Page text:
Sense in opposing fallible Master
THEY say that the safest way to double your money is to fold it over and put it in your pocket; but I'm hoping to earn a bit more than double my stake today by putting my head on the block and laying Master Minded in the Queen Mother Champion Chase (3.20).
Opposing the hotpot can be a lonely business and every time I tell someone that I'm clicking pink on Betfair for the seven-year-old, they reach for their mobile to ring the men in white coats. Admittedly, if Master Minded is any way near his best, he will demolish the field.
If his injured rib is now fine, we can expect him to put in those fantastic-looking jumps where he puts half a foot between himself and the fence. And if Ruby gets a clear round, Master Minded will have the engine to power up the hill. In short, if he runs to his rating, I'll be sitting in the corner with the dunce hat on.
But I've used the word 'if' a lot in the above paragraph, and when you are dealing with an odds-on horse, there should be no doubt in your mind that he will win. I just can't convince myself that he has an odds-on chance, so the value hunter in my brain is telling me to take him on.
I could try pick an alternative one to back, and Kalahari King, Big Zeb and Twist Magic all have claims -- but by laying Master Minded at 4/5, I'll have the rest of the field running for me which cuts out the hassle of trying to pick between those three.
It would be a shame if I opposed the favourite and then picked the wrong one to beat him with, so I'm happy to have the lot of them on my side instead.
Listen, we all agree that he's a wonderful horse -- indeed I saw him in the flesh at Ascot in the 2009 Victor Chandler Chase and I was simply blown away.
But let's face facts: his performances haven't been as polished lately and I'd go as far as saying that he let himself down at the Punchestown Festival when he won by a short margin following Big Zeb's blunder through the last.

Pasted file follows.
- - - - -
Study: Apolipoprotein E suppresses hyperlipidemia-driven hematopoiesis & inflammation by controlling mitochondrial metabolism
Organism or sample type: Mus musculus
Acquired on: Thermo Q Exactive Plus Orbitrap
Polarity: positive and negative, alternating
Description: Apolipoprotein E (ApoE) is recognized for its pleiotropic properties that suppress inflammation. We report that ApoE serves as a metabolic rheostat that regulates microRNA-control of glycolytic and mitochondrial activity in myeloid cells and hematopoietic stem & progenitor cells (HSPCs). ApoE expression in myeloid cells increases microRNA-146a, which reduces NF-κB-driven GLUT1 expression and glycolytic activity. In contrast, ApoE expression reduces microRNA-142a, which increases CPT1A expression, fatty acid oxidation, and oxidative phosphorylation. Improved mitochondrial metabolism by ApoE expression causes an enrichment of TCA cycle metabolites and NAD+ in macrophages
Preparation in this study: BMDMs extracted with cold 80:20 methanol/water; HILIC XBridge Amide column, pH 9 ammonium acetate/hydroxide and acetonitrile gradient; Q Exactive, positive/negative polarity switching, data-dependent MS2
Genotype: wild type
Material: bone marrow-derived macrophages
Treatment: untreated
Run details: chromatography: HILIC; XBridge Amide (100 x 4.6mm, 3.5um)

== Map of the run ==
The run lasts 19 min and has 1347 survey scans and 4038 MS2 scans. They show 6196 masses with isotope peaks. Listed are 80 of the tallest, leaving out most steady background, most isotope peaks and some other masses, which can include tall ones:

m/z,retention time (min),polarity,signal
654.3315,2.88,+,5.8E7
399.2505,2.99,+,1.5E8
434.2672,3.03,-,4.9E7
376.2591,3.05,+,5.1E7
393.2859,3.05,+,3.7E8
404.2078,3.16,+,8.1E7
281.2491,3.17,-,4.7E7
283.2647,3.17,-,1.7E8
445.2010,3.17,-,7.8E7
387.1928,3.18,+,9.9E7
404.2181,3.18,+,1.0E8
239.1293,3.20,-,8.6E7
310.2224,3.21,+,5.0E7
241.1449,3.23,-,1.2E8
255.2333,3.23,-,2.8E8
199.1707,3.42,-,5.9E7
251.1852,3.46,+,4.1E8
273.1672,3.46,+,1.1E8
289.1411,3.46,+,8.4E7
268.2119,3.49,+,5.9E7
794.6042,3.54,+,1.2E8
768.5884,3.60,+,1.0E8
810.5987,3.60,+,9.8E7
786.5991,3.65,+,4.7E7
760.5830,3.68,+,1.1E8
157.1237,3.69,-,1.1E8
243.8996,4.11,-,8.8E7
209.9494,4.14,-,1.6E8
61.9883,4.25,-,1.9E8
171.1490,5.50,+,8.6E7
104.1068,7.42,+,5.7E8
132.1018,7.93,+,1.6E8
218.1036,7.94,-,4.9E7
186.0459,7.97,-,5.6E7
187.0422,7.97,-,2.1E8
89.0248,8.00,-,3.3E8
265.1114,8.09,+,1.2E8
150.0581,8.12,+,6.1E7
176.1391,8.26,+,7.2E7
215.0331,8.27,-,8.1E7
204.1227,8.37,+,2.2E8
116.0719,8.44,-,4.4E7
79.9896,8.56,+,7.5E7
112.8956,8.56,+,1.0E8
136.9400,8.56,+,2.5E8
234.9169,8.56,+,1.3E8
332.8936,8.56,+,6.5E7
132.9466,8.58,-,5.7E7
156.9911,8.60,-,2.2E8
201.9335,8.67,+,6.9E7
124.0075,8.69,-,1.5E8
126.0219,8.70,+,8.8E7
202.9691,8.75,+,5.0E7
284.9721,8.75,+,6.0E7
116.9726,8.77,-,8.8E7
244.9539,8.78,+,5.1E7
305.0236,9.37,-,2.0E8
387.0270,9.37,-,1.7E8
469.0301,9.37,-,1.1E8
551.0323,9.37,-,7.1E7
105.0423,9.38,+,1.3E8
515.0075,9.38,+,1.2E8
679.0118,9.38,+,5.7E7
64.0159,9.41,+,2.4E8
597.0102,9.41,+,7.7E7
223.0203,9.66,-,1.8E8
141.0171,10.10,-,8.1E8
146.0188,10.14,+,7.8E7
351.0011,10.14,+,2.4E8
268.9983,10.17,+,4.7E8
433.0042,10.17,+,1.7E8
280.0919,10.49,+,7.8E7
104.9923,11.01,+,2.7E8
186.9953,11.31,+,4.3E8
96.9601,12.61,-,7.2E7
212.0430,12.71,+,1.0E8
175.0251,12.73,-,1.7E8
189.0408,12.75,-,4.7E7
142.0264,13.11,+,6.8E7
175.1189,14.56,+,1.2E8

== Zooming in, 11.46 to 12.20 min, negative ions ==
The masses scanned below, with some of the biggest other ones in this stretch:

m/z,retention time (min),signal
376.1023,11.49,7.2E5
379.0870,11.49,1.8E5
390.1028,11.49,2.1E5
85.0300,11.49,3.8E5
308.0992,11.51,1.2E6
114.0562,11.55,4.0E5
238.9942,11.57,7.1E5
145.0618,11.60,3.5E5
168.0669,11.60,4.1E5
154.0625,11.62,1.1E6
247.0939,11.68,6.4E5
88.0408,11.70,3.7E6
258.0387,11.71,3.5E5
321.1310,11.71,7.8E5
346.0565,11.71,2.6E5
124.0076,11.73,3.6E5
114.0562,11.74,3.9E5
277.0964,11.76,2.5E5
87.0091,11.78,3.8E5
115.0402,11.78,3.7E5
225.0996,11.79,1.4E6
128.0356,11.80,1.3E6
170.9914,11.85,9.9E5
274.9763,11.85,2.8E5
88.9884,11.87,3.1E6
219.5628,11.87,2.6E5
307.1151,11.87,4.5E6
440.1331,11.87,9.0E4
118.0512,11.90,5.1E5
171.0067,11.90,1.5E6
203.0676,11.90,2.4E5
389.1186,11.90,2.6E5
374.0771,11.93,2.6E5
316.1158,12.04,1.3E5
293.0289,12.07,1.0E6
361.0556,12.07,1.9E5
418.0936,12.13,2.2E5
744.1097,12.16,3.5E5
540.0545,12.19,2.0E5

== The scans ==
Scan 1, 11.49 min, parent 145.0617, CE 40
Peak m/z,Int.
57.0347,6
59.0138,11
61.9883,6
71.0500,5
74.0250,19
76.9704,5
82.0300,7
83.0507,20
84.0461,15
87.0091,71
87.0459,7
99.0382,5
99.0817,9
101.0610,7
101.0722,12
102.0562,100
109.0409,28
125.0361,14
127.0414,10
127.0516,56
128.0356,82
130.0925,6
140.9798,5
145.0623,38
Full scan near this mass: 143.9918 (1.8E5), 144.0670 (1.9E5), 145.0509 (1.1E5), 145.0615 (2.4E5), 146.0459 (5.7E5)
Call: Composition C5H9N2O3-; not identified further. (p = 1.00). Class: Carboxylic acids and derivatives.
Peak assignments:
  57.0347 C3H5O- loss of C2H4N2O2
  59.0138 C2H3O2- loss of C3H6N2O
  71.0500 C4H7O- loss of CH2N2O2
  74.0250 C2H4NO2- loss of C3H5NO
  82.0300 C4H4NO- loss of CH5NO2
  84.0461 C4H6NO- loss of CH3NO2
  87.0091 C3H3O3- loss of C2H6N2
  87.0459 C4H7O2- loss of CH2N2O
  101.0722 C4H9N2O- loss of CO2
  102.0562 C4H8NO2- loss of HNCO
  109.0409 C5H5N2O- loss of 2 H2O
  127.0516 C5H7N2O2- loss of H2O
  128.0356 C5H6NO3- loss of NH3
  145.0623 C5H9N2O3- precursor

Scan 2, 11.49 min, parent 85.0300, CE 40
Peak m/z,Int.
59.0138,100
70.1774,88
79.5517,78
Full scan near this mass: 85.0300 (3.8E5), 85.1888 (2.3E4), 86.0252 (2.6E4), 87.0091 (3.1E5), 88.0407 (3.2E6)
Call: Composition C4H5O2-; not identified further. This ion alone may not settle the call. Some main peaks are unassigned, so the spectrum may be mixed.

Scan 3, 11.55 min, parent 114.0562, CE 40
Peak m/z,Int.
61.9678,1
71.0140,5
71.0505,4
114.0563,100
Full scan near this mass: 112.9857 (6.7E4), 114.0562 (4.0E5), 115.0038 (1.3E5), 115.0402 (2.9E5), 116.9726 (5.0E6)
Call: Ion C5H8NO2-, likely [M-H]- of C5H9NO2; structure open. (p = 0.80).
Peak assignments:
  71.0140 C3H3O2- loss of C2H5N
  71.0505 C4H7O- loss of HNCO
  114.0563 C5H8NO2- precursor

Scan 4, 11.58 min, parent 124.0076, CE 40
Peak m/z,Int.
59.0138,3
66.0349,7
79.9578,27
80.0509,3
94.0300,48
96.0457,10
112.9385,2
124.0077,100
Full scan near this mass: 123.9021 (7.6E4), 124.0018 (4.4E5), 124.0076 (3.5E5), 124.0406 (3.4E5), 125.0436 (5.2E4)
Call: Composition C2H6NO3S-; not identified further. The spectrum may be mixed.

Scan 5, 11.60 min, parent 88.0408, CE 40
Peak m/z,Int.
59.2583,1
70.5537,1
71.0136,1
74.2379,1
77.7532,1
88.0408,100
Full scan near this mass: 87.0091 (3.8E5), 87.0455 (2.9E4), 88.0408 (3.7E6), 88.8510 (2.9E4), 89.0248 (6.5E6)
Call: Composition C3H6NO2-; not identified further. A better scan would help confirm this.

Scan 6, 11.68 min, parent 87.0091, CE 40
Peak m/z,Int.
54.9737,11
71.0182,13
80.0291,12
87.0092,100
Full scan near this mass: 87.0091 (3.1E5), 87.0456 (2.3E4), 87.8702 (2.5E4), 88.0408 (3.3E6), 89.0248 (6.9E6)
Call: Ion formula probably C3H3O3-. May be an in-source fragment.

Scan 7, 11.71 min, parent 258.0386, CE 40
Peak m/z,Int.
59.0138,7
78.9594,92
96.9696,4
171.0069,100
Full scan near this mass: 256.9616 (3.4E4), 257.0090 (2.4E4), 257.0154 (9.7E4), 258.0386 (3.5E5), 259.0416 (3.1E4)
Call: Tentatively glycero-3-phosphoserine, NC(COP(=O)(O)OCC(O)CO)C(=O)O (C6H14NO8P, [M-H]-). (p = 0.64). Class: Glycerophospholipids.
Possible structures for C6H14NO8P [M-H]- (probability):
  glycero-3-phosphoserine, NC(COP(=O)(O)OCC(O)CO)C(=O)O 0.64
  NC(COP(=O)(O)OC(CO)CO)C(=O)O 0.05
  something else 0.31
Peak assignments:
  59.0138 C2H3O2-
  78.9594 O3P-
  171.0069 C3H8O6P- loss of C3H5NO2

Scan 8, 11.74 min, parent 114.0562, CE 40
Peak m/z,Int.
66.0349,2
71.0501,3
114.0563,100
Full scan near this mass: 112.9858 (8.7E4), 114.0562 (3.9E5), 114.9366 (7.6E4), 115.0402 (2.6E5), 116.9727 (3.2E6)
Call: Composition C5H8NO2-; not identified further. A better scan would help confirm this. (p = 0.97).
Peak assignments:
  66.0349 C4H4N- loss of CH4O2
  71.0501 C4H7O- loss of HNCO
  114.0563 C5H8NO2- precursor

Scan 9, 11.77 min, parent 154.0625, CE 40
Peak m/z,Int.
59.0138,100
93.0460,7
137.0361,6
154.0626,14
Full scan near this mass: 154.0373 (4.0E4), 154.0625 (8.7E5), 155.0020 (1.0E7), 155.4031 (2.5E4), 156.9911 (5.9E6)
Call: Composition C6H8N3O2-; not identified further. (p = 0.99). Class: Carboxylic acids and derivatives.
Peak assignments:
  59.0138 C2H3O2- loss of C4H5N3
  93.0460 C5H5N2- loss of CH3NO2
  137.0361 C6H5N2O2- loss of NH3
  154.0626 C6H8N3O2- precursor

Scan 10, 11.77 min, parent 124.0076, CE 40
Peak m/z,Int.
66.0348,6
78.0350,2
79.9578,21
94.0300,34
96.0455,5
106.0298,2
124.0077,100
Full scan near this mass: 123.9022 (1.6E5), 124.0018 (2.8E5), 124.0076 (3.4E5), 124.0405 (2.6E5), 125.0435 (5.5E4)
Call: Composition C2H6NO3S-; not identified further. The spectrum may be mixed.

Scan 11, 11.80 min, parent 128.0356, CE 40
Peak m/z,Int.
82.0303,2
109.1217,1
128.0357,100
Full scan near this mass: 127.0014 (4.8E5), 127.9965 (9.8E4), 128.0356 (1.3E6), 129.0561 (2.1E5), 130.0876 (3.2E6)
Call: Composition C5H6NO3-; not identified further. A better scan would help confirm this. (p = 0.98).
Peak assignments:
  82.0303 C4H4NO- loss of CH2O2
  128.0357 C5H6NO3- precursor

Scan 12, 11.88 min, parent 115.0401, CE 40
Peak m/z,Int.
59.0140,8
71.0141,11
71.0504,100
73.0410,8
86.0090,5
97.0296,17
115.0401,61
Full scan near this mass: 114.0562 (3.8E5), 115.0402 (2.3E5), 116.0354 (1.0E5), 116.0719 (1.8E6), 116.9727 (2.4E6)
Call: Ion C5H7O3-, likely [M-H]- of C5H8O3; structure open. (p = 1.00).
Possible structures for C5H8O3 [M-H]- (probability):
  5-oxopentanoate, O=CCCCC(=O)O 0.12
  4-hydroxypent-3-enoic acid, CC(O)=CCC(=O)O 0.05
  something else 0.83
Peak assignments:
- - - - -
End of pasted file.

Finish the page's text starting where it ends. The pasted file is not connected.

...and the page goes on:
He was treated for a rib injury following defeat at Cheltenham in November which does excuse his loss, but it was far from positive news and his festival preparation was interrupted. He looked great last time in the Game Spirit Chase at Newbury, but he blundered right through the last which is yet another negative. Ruby Walsh blames himself for the poor jump but for me, it adds another question mark.
As I say, if he's back to his best, he'll leave the layers looking like fools, but if you a backer, I urge you to watch his latest four races and try to convince yourself he's not in decline.
The last four-year-old to win the Champion Bumper was Dato Star back in 1995 and 51 animals of that age have tried and failed since then. Based on that, Dermot Weld's Hidden Universe looks opposable.
It's nice to give the amateur jockeys a chance to gain that all-important festival experience, but the National Hunt Challenge Cup (1.30) has become a nightmare for punters in recent times and looks very tricky again today. In the past five years, the winning SPs were returned at 11/1, 9/1, 33/1, 33/1 and 40/1. Keep your money in your pocket for later.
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